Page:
Monday, May 5, 2014

C. S. Lewis and the Arts

C. S. Lewis and the Arts : Creativity in the Shadowlands, edited by Rod Miller. Baltimore: Square Halo Books, 2013. 149 pages. ISBN 978-0-9785097-7-4

Just when we thought nothing else could be written by Lewis, multiple books have been published the last few years. Many of these have come out because in 2013 marked 50 years since the death of Lewis. Many think that there are elements of Lewis that has not been explored yet. There can be a strong case for looking at the Arts through the eyes of C. S. Lewis since he was an English professor and a publisher over 50 books.

C. S. Lewis and the Arts is a collection of essays from some of the leading Lewis interpreters: David C. Downing, Don King, Jerry Root, Peter J. Schakel, Will Vaus and others. These essays "explore various aspects of Lewis's thinking in regards to art, beauty, creativity, and their value for humans" (xiii). The authors to not always agree with each other. However, the authors engage each other's ideas and these disagreements give a fuller picture of Lewis and the arts. The essayists not only Lewis thought about themes in the arts, but also add their own thoughts and current understanding about these topics. The reader not only learns what Lewis thought but ways to look at the arts from a Christian perspective.

In the first essay Downing critiques "Lewis's aesthetic theories in the Abolition of Man." He thinks that Lewis's aesthetic are "most persuasive when he views varied experiences of beauty less as embodiments of neo-platonic principle than a glimpses of a person" (6). In addition, he thinks Lewis's defense of the natural law is stronger than his defense of an objective theory of beauty in the Abolition of Man. 

Bruce Herman compares Lewis with two other authors in his essay: George Steiner and Hans Georg Gadamer. He attempts to show where Lewis is in agreement with these two authors. He analyses An Experiment in Criticism in his essay. Herman focuses on showing hospitality to the author of the text and the importance of submission to the text. Scott Key discusses the "moral aesthetic" of Perelandra. He seeks to provide an understanding of beauty. How do we judge beauty is a major concern. Don King looks at the poetry of Lewis. King tells us that Lewis major ambition was to be a poet, but ended up being a prose writer. He thinks, however, we cannot understand Lewis without understanding how he had a poetic imagination and continued to write poetry his whole life.

Rod Miller asks the question on what value does the art serve. He looks at Lewis's attempts to try to answer this question. Lewis says in Learning in War-Time, "He [the practitioner of the arts] must ask himself how it is right, or even psychologically possible, for creatures who are every moment advancing either to heaven or hell, to spend any fraction of the little time allowed them in this world on such comparative trivialities as literature or art, mathematics or biology. If human culture can stand up to that, it can stand up to anything" (47). This sermon by Lewis was addressed to college students who were also Air Force cadets in World War II. How can we pursue our studies at a time of war? Lewis gave many answers in this sermon and other works. Miller does not seem to be completely satisfied with Lewis's answers. In addition, he has a problem with art for art's sake. He thinks there is a higher purpose. He concludes: "As Christian consumers of cultural products we have the freedom to choose those lower works for mere aesthetic pleasure or those of a higher nature that inspire us rightly, increase our devotion, knowledge, wisdom, and love. Christian duty, however, compels us to mirror in the world as much Truth, goodness, and Beauty as we know . . ." (58). I do not think Lewis really disagrees with him. Lewis would probably seek a middle position between the rejection of art, a utilitarian view of art, and idolizing art.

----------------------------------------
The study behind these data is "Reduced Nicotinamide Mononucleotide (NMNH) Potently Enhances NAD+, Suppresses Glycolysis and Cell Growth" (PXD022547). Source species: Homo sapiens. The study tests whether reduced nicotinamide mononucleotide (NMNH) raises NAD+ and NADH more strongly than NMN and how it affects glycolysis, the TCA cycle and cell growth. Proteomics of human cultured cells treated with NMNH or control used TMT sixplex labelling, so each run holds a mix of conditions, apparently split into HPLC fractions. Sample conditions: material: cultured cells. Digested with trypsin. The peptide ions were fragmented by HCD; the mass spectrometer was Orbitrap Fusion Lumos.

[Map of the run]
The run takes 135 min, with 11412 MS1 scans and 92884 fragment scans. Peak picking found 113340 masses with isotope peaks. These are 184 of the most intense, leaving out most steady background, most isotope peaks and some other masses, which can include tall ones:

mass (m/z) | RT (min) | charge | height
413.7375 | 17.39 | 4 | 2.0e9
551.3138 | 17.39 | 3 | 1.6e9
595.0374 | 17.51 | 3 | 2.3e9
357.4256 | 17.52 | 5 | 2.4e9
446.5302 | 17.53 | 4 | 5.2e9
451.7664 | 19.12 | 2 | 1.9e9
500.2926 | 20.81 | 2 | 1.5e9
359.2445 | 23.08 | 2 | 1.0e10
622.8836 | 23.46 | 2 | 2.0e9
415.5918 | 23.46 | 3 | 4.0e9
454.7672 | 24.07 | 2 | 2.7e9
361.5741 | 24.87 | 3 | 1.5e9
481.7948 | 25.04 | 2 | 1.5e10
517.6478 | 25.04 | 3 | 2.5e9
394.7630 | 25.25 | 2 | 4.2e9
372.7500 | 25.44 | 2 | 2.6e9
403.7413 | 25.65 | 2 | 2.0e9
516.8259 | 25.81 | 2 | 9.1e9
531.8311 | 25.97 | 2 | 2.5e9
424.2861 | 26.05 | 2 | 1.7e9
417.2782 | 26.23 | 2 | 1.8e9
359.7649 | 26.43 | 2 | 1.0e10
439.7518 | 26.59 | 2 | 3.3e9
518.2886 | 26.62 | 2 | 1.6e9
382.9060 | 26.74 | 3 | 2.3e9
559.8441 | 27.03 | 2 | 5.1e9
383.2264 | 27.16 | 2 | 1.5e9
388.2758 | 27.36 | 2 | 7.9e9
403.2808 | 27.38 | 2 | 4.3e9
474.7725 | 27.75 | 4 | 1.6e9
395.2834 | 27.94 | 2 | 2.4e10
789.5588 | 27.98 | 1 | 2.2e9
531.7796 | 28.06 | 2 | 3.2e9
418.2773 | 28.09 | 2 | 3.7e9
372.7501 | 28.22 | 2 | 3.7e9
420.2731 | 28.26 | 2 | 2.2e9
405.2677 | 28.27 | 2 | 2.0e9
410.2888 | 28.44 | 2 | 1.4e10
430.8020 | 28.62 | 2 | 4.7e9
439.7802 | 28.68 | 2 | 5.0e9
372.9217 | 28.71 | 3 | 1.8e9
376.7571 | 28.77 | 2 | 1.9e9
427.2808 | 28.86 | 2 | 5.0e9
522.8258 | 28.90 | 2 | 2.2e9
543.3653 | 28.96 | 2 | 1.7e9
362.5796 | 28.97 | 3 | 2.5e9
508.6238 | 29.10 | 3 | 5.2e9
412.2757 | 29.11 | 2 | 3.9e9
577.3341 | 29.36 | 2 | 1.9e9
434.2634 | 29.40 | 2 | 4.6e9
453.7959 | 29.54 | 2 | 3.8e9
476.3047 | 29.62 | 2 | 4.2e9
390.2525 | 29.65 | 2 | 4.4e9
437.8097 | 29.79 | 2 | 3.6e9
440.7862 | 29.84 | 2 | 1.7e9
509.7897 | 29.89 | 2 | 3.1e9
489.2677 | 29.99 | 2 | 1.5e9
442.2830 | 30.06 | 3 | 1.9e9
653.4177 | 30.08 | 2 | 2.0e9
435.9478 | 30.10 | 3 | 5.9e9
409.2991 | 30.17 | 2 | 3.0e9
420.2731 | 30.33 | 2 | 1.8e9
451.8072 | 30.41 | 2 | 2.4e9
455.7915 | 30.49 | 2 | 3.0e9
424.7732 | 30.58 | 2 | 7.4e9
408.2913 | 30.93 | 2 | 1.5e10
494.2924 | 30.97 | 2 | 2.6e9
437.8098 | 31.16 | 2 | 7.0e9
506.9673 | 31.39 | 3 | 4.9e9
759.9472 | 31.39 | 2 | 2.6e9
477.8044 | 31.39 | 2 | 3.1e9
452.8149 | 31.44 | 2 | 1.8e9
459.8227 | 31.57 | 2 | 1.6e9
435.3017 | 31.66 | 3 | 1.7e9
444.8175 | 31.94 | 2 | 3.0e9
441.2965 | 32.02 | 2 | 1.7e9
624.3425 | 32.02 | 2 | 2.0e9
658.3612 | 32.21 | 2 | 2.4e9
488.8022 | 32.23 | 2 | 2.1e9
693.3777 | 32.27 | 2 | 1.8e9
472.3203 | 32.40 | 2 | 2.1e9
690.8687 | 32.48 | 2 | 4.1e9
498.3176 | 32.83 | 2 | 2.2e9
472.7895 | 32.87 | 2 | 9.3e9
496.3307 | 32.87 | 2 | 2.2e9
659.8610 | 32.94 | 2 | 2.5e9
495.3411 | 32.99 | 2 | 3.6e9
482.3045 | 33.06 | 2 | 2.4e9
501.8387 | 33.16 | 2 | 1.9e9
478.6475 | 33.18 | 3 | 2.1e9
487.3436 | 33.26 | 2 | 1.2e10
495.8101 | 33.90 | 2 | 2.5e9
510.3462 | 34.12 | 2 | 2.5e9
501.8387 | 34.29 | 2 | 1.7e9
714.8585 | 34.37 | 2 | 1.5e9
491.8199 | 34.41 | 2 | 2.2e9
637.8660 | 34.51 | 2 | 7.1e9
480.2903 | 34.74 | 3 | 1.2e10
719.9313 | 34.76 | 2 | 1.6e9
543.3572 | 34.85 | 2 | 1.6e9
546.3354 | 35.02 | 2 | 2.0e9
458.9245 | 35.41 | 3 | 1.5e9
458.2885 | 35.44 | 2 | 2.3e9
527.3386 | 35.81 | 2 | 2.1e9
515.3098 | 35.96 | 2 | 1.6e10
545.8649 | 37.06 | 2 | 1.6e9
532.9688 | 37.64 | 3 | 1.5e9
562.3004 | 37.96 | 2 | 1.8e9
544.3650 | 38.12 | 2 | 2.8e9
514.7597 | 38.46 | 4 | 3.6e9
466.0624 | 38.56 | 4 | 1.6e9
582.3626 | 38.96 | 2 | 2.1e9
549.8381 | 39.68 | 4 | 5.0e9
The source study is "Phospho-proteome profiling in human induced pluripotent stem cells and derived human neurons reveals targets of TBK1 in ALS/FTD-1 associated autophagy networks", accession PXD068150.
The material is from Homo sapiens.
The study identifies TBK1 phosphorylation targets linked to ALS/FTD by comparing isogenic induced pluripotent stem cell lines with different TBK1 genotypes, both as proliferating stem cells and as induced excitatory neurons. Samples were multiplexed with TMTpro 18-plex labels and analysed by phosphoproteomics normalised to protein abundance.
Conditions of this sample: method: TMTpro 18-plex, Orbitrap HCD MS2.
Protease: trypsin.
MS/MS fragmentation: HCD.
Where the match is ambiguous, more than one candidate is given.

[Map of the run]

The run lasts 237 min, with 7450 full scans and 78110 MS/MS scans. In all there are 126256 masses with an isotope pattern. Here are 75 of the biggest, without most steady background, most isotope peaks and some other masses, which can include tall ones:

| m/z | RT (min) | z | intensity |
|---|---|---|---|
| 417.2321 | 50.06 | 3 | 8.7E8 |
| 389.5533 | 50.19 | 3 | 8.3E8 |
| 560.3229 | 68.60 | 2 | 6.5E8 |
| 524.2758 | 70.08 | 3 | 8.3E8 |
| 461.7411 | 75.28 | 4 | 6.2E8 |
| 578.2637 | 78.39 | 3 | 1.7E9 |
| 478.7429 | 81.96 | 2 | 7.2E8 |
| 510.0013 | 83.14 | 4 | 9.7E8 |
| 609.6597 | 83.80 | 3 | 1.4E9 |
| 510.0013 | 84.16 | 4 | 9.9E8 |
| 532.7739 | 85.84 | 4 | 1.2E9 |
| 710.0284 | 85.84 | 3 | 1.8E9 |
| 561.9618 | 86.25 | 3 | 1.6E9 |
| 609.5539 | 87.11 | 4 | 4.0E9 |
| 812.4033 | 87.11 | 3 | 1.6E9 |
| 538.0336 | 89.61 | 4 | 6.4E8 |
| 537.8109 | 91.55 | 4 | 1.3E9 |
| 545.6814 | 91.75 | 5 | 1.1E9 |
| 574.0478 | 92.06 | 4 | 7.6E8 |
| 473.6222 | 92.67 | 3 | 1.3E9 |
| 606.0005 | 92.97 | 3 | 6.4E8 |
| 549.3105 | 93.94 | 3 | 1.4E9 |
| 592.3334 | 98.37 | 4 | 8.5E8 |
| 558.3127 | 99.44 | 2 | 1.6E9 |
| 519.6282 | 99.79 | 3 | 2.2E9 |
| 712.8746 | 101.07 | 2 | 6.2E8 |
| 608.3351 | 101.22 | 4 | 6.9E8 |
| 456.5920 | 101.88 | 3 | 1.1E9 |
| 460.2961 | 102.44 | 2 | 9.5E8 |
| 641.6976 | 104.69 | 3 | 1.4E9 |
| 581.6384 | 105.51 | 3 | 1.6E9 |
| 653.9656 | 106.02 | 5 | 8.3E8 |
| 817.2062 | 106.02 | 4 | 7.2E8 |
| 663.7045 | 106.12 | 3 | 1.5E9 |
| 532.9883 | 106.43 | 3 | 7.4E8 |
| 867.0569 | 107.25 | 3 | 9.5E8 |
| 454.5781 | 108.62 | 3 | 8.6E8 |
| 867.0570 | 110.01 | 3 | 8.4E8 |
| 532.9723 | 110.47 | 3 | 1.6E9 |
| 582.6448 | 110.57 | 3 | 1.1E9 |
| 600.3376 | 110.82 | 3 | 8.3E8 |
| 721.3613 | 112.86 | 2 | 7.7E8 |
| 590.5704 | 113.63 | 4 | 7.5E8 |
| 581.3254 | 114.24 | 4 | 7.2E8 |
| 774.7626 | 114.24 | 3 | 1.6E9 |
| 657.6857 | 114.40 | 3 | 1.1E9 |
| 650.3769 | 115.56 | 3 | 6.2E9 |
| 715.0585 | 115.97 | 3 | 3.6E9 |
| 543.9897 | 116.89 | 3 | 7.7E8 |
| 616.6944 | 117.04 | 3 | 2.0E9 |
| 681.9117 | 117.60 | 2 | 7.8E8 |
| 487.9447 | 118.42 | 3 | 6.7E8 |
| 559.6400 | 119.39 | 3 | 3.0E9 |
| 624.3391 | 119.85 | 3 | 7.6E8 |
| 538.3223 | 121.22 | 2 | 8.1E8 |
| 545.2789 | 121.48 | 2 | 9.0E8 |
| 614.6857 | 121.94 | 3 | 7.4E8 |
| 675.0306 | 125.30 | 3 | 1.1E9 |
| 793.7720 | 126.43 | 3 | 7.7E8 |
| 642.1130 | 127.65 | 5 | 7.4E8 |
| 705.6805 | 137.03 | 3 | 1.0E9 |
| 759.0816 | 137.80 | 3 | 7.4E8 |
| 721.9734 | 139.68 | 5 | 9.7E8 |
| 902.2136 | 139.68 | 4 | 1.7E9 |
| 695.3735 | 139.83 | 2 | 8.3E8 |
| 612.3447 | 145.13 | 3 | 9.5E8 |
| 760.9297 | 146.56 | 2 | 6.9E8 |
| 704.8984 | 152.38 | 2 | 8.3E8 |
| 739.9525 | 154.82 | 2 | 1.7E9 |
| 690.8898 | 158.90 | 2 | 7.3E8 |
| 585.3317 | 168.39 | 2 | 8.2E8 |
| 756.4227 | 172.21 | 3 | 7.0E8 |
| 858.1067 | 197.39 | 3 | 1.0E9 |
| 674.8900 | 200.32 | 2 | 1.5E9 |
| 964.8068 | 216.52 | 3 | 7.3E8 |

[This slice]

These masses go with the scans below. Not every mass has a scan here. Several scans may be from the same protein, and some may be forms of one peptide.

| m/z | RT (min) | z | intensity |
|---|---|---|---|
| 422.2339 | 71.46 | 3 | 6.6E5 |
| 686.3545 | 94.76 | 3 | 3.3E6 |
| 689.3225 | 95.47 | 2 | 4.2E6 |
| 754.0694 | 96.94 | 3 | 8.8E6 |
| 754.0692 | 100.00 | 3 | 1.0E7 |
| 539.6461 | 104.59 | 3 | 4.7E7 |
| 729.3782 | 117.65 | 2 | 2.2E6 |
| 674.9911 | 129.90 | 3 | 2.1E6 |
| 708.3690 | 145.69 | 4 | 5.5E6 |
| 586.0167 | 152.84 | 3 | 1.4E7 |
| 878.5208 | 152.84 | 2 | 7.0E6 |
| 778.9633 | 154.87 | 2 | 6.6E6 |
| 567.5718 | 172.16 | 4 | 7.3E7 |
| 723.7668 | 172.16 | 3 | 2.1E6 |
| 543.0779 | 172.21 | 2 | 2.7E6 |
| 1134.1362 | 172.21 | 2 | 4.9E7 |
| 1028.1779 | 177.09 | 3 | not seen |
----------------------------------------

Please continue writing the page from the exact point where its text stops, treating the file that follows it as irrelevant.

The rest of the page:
Jerry Roots seeks to defend the objectivity of art in his essay. He argues that Lewis was an objectivist and argued that there were ways to evaluate art. He disagrees with Downing that the the argument for the objectivity of art is not successful in the Abolition of Man. He also describes the debate between Lewis and Tillyward documented in The Personal Heresy. 

Other essays discusses the problems of literary criticism. One of the complaints is that it prevents the reader from seeing the text the author has written. In addition, it looks at ways to determine the good reader. Schakel loos at how Lewis uses music and dance as metaphors in his writings. Another essay discusses the purpose of art. The author makes the following assertion: "My astonishing claim is this : Most of evangelical Christianity for the last hundred years (and longer) has gotten art and culture all wrong, but, as per usual, C. S. Lewis gets it right. We don't know what culture is for, we don't know what is art for, and we keep asking the wrong people: theologians" (115). He thinks the right people to ask would be practitioners in the arts. This seems to be a valid point. One goes to a plumber if they are having problems with the drainage pipes.  The last essay gives an overview of Lewis and the arts. He provides what advice he believe Lewis would give Christian writers today.

C. S. Lewis and the Arts is a welcome addition to the Lewis canon. The reader will learn both what Lewis thought and how to view the arts today through a Christian perspective. It is recommended for all readers who are interested in Christianity and the arts.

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